Imperial College London found that the R number is now at 1.6, which means that new COVID-19 infections are steadily increasing
Ipsos MORI and Imperial College London worked together to create a picture of how the UK is dealing with COVID-19, including information from up to 25 October. Their findings are alarming, suggesting that local lockdowns are not having a decisive effect on stopping the R rate from climbing higher.
This number is a devastating blow to individuals who have been experiencing minimum wage furlough while attempting to pay bills, or taking losses on their small businesses in Tier 3 regions. It will also indicate to the UK Government that new measures will need to be considered. There is quiet discussion about a possible “Tier 4” measure that bars all travel but school and work is being considered in the corridors of Westminster.
Currently, an estimated 128 people per 10,000 have the virus, compared to 60 per 10,000 on 5 October. That’s over double the amount of infection in less than a month.
Professor Paul Elliott, director of the programme at Imperial, said:
“These interim findings paint a concerning picture of the situation in England, where we’re seeing a nation-wide increase in infection prevalence, which we know will lead to more hospitalisations and loss of life.
“We’re also detecting early signs that areas which previously had low rates of infection are following trends observed in the country’s worst-affected areas.”
Which part of the UK has the worst infection rates?
All locations in the UK are being impacted, but according to researchers, the North is being hit the hardest by a rise in infections. Prevalence was highest in Yorkshire and The Humber (2.7% up from 0.84%), where 1 in 40 were estimated to have the virus. Other areas with the highest prevalence were the North West (2.3%), North East (1.2%), West Midlands (1.6%) and East Midlands (1.2%). Clusters of cases in Lancashire, Manchester, Liverpool and West Yorkshire were also strongly highlighted.
The lowest prevalence was found in the South East (0.55%), East of England (0.64%), South West (0.72%), and London (0.89%).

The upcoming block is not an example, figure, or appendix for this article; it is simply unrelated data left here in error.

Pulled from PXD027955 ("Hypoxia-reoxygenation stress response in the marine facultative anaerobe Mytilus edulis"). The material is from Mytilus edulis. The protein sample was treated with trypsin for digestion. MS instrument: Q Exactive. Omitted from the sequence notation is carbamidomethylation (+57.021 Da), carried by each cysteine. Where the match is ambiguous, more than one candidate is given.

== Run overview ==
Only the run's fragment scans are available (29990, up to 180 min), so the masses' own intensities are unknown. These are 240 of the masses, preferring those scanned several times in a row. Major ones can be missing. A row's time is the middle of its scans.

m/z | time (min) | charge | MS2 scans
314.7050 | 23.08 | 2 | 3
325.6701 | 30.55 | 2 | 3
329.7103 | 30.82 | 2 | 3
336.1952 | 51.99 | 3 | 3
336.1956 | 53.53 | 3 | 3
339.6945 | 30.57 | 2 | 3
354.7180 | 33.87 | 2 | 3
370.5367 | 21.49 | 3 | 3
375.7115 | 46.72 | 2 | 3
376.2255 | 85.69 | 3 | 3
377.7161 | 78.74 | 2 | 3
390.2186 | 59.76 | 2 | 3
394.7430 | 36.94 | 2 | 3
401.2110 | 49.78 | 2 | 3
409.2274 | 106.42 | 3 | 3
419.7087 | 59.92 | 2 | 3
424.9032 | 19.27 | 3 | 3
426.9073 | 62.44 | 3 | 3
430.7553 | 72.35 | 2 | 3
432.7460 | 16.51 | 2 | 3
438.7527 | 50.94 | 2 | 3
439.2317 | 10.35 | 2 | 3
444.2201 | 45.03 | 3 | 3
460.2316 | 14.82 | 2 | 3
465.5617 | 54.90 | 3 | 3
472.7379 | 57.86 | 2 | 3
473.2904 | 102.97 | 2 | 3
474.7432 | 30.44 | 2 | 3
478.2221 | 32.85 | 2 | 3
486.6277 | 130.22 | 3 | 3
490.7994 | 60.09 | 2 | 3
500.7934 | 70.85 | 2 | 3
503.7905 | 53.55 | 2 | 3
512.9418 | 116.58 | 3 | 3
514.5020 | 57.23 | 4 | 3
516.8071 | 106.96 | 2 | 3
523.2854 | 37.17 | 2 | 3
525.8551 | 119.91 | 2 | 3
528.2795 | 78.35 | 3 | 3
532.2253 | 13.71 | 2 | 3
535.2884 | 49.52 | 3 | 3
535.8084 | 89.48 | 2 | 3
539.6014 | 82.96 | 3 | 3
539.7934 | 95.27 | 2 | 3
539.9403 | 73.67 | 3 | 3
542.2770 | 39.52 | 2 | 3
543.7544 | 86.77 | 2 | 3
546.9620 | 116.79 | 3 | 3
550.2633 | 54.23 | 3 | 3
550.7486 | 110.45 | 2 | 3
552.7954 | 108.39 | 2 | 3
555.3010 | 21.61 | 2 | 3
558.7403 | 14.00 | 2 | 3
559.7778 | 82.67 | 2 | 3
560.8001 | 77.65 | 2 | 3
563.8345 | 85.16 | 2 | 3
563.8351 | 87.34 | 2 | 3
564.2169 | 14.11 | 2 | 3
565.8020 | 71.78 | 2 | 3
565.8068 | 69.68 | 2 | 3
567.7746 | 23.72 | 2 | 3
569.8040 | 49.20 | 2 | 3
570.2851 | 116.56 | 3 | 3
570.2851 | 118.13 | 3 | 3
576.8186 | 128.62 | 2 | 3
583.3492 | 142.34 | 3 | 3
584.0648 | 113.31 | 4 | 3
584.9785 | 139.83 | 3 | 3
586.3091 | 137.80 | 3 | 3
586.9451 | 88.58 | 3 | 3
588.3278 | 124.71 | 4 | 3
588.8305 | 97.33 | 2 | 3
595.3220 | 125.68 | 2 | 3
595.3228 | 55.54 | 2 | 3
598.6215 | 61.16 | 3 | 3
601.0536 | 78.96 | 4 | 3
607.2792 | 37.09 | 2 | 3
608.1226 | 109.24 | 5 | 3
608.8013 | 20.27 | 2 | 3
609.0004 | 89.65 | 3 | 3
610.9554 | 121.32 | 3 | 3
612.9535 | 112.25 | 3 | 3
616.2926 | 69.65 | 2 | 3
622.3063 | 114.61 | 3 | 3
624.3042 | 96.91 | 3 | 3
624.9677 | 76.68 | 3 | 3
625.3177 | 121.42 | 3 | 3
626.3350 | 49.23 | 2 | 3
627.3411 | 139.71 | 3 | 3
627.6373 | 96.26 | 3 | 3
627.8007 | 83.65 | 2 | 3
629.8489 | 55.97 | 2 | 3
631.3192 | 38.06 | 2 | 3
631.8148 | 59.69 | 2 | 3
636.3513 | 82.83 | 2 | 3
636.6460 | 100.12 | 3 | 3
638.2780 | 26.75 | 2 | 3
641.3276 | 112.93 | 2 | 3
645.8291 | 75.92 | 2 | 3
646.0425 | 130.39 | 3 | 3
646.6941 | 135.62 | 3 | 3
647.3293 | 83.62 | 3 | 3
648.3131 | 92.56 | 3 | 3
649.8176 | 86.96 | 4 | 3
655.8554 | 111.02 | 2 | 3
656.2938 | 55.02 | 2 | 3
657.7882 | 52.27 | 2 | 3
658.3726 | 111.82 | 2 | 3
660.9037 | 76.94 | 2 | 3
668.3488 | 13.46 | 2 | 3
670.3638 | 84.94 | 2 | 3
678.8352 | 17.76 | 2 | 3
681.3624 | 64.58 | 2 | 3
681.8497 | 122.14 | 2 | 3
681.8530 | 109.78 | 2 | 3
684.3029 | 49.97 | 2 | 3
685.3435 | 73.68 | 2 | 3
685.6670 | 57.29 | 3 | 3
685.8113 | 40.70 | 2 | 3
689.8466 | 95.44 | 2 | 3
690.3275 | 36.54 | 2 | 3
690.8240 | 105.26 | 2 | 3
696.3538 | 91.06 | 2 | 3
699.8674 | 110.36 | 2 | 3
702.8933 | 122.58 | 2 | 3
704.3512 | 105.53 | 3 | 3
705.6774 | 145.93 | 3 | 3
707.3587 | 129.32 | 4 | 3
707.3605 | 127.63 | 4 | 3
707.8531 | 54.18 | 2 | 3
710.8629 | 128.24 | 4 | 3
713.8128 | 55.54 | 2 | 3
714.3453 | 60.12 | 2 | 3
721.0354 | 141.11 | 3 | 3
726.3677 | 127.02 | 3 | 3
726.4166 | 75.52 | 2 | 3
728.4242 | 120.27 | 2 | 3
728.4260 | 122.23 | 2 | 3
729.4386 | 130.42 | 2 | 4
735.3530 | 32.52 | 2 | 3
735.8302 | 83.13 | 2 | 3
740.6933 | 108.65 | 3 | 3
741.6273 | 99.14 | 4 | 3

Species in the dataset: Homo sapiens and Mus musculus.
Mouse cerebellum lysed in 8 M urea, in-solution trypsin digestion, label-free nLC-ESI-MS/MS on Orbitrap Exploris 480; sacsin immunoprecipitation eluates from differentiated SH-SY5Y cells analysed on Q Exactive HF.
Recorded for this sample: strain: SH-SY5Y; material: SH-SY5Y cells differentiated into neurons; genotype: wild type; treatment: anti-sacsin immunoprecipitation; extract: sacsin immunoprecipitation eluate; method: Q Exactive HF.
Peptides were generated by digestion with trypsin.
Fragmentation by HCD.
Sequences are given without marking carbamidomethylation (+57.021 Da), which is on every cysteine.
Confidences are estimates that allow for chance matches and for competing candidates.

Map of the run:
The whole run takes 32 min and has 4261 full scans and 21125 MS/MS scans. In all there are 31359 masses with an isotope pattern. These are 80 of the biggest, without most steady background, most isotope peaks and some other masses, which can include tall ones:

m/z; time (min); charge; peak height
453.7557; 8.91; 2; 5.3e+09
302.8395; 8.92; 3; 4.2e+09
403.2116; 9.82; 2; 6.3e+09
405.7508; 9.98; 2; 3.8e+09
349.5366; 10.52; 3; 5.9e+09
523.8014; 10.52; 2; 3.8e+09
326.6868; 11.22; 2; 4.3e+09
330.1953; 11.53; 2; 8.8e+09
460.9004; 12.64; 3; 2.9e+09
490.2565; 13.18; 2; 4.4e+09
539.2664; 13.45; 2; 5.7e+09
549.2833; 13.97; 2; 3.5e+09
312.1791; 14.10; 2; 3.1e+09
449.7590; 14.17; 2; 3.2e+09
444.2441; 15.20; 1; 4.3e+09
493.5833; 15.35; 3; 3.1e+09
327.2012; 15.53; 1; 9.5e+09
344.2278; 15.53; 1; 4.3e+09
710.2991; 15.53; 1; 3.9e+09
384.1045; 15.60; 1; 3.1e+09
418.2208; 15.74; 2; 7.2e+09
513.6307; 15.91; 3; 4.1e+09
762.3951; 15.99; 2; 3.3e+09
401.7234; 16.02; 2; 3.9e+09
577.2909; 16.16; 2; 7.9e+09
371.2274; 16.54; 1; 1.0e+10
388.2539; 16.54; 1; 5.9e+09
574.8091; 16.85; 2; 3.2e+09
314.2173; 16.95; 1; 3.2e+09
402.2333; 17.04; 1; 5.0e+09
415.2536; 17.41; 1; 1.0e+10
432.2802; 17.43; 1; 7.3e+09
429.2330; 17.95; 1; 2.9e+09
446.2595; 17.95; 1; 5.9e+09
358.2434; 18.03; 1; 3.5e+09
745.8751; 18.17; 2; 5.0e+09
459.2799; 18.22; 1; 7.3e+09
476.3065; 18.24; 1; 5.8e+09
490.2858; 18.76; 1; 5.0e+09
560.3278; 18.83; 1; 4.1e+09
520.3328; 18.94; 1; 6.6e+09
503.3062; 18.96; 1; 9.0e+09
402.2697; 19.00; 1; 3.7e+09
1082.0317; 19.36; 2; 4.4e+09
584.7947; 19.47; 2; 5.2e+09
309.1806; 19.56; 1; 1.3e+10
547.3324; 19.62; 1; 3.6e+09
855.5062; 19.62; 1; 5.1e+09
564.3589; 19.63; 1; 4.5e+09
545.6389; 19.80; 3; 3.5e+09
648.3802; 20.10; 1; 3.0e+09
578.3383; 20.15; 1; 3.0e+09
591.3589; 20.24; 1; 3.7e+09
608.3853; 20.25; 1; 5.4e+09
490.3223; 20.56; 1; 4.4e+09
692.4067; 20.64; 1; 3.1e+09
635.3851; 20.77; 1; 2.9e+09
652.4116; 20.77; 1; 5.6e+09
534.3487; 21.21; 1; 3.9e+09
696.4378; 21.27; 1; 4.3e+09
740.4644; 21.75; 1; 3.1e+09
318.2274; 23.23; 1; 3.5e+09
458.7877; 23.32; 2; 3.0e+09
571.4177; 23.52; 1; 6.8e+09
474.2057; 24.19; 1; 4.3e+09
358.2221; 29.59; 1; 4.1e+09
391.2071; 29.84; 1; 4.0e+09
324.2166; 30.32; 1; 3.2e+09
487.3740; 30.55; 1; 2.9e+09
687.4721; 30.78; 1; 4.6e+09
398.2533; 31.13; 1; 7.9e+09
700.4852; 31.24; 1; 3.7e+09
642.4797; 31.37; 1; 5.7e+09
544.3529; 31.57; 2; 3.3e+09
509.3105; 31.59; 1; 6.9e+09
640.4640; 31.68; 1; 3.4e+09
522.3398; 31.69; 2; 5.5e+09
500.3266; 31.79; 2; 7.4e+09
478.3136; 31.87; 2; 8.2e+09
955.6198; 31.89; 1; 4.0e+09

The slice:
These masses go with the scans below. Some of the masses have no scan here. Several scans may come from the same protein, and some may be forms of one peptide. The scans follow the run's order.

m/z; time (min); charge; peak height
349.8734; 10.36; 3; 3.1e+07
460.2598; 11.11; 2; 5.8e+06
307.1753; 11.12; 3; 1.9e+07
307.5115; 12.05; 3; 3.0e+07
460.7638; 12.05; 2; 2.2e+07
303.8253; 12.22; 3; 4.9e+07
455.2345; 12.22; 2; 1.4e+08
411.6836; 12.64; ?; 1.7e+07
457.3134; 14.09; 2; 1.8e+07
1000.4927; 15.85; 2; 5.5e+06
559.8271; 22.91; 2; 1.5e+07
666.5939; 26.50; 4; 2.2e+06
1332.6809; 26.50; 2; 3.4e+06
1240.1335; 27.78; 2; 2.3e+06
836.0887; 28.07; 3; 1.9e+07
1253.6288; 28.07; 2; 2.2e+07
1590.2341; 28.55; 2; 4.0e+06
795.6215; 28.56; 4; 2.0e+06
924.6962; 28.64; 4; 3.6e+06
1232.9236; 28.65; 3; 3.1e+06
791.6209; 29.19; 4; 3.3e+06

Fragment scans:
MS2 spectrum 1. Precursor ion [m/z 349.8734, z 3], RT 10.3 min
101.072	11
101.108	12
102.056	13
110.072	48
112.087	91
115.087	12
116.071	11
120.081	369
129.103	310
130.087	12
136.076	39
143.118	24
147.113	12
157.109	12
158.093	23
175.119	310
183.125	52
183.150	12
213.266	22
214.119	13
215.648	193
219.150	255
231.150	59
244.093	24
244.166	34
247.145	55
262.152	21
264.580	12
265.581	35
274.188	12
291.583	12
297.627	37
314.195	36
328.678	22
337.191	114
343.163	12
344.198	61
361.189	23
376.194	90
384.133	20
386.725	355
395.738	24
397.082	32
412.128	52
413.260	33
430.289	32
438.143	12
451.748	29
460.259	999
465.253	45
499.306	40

Which age groups are having the most new COVID-19 infections?
Young people (18-24) are experiencing the highest infection rate, but it is older adults (55-64) who are seeing a tripled amount of infection in comparison to where they were one month ago. While a return to universities and service industries can explain why the young people figure is so high, older adults are a new and problematic situation that cannot currently be defined.
Primary and secondary school children are also doubled in infection, with concerned adults unwilling to send a child to school in some regions for fear of bringing home COVID-19 to more vulnerable family members.
What about antibodies? Are they still working to stop COVID-19?
In a separate Imperial study, a research team found that tests on more than 365,000 people in England have shown that the antibody response to the virus that causes COVID-19 wanes over time.
The decline in antibodies impacts people aged 75 and above, more than younger people.
Professor Paul Elliott, Director of the REACT programme at Imperial from the School of Public Health, said: “Our study shows that over time there is reduction in the proportion of people testing positive for antibodies against the virus that causes COVID-19. It remains unclear what level of immunity antibodies provide, or for how long this immunity lasts.
“If someone tests positive for antibodies, they still need to follow national guidelines including social distancing measures, getting a swab test if they have symptoms and wearing face coverings where required.”
Helen Ward, one of the lead authors of the antibody waning report, said: “This very large study has shown that the proportion of people with detectable antibodies is falling over time. We don’t yet know whether this will leave these people at risk of reinfection with the virus that causes COVID-19.”